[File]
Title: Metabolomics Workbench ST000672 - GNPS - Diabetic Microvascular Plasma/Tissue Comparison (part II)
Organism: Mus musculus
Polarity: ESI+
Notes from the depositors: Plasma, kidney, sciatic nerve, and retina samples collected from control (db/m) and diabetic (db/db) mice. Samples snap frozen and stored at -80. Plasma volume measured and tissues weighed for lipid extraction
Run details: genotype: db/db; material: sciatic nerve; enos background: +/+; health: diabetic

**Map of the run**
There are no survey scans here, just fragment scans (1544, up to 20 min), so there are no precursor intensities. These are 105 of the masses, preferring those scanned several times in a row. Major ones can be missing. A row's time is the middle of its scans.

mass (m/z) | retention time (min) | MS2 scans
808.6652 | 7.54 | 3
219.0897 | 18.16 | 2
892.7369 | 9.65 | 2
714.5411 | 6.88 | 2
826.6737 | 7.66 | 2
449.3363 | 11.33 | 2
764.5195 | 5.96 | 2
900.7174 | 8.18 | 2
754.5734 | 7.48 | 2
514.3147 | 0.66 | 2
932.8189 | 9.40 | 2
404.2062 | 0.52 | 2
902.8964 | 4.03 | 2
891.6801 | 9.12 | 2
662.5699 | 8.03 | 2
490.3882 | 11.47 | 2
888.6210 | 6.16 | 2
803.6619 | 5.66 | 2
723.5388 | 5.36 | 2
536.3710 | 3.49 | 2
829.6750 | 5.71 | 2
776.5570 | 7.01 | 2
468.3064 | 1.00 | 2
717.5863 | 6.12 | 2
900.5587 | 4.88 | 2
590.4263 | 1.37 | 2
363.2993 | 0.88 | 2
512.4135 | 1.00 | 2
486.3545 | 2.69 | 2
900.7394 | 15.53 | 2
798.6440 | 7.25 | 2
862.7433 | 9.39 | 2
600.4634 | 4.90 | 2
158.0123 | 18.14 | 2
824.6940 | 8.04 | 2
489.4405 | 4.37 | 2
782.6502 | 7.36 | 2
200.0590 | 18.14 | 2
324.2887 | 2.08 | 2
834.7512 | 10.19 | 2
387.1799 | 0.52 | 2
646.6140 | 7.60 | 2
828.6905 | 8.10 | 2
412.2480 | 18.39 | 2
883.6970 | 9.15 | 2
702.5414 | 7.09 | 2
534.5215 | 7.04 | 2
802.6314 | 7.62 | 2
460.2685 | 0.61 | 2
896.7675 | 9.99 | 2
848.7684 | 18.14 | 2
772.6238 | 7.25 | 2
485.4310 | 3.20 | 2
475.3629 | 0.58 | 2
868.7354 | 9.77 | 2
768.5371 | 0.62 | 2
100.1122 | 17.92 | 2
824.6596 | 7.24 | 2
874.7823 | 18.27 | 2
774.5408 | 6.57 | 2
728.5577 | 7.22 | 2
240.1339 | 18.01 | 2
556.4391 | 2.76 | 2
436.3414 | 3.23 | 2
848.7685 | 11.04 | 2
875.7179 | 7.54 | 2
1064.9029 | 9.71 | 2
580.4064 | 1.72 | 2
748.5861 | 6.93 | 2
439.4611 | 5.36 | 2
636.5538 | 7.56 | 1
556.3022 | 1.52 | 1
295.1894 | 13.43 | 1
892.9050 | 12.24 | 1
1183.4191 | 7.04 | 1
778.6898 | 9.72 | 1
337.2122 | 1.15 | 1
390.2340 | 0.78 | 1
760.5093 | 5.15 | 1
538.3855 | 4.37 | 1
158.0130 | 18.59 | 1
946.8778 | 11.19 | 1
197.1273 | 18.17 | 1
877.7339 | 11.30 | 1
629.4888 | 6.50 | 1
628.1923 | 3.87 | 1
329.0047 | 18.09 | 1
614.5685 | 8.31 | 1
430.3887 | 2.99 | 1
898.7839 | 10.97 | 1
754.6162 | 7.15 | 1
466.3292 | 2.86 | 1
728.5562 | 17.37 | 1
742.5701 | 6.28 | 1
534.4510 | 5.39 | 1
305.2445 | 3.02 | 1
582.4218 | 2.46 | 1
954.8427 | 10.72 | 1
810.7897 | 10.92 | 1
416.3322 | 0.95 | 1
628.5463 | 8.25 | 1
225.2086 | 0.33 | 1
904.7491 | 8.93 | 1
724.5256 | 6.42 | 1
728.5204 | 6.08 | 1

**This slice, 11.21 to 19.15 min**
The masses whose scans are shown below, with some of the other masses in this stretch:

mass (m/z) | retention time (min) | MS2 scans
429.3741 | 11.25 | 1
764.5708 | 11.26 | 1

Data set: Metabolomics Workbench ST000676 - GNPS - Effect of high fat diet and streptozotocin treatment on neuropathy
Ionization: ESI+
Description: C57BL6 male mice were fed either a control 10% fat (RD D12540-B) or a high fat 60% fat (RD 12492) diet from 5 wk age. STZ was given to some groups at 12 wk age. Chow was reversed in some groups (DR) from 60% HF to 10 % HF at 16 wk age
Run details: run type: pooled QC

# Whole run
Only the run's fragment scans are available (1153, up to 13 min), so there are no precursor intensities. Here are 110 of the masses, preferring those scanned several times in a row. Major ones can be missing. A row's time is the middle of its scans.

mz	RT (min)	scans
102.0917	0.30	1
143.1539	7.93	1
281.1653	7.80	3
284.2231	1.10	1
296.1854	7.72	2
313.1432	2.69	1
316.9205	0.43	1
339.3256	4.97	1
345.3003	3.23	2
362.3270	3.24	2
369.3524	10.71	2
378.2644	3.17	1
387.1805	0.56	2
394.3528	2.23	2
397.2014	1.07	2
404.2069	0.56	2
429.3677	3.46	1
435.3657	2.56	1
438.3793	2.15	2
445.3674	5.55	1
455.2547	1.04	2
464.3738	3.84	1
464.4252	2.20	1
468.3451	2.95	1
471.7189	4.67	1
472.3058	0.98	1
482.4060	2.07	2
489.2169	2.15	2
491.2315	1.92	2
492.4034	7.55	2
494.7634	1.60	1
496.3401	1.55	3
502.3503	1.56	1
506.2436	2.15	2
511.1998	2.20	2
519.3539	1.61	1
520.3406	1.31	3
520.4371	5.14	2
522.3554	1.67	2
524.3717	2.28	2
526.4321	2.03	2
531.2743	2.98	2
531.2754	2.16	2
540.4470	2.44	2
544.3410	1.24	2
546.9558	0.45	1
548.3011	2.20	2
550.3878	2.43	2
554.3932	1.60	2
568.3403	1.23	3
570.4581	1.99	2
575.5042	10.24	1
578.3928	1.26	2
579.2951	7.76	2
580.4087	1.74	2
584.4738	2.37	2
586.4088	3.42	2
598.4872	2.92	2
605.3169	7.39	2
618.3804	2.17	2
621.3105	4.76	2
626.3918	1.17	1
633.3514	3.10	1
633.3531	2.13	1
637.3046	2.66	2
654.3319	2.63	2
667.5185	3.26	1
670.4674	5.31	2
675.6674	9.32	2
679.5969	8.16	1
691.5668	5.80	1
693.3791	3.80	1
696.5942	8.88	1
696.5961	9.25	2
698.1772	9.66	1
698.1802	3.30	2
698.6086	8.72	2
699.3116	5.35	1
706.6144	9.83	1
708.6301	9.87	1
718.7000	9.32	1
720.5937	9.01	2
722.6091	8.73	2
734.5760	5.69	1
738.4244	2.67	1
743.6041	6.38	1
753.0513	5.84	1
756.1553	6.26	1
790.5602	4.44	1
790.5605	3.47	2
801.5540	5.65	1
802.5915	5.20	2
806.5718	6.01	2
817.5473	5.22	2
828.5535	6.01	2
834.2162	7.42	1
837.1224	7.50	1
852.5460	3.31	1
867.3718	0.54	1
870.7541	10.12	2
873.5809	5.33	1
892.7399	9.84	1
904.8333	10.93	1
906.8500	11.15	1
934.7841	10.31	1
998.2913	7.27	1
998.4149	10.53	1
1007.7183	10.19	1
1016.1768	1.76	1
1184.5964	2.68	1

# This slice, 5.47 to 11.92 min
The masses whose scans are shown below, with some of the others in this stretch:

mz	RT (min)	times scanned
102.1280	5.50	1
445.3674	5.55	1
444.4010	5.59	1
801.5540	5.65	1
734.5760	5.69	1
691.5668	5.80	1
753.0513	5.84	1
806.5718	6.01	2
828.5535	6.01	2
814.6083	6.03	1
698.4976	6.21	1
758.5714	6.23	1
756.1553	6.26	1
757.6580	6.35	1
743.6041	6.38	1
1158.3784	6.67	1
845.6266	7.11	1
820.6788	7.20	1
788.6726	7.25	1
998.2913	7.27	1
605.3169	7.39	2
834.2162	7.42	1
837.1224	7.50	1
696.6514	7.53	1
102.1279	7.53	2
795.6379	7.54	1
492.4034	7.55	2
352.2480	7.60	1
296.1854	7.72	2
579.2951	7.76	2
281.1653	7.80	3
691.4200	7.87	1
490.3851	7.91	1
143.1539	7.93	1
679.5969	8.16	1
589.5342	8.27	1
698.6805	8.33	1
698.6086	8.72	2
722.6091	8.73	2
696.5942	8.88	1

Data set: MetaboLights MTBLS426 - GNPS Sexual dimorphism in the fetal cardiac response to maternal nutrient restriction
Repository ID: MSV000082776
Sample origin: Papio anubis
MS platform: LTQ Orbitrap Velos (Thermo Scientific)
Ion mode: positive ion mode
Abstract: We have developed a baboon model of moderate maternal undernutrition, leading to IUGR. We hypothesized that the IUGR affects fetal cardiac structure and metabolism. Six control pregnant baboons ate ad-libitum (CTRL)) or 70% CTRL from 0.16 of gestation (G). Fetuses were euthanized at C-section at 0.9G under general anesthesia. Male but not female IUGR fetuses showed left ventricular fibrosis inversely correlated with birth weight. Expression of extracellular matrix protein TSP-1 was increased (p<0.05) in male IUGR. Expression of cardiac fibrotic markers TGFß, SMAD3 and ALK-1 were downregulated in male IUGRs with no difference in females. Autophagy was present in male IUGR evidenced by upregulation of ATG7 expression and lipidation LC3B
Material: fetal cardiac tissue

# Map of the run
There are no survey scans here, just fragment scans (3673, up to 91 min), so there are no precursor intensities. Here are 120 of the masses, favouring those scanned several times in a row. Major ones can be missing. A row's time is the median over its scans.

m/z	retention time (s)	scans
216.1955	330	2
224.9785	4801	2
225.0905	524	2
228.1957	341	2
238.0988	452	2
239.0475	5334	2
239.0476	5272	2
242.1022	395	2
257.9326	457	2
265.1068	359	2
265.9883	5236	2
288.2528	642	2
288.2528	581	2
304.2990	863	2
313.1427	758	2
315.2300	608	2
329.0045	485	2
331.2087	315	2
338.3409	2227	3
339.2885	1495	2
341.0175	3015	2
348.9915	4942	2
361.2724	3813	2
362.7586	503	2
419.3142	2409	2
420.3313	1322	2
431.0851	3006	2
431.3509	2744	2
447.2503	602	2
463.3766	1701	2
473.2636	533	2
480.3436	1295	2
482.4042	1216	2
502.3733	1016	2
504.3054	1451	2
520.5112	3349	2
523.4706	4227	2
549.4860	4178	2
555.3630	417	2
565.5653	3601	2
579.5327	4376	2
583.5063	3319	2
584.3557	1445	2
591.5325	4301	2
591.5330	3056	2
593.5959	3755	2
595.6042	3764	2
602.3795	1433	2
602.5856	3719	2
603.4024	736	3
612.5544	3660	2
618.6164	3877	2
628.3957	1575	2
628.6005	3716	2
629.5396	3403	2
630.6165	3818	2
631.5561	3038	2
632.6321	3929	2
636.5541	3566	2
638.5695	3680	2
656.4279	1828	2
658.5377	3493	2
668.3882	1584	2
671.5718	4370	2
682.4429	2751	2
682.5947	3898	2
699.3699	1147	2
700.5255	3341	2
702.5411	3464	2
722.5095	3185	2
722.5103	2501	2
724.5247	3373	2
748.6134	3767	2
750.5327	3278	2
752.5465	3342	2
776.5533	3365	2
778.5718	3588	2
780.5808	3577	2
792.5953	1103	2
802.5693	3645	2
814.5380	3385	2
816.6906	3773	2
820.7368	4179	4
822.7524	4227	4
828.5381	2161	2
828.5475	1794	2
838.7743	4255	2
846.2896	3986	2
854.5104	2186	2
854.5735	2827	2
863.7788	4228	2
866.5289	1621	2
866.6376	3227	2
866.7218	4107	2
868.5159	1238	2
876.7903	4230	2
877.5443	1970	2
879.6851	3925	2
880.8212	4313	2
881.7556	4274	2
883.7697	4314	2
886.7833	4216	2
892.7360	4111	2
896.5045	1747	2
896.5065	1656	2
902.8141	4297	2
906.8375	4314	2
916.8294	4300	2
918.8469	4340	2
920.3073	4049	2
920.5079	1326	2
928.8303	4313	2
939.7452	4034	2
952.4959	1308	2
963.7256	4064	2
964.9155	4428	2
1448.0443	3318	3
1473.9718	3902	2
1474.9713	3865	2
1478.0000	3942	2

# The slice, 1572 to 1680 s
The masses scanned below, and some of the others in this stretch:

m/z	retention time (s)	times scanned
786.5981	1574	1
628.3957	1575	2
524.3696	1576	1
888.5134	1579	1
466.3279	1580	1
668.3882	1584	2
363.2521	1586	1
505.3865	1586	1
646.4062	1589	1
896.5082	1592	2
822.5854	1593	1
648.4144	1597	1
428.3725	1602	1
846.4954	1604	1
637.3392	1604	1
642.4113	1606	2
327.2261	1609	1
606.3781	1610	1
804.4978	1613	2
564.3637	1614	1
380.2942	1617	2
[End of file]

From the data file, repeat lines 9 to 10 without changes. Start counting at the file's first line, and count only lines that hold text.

808.6652 | 7.54 | 3
219.0897 | 18.16 | 2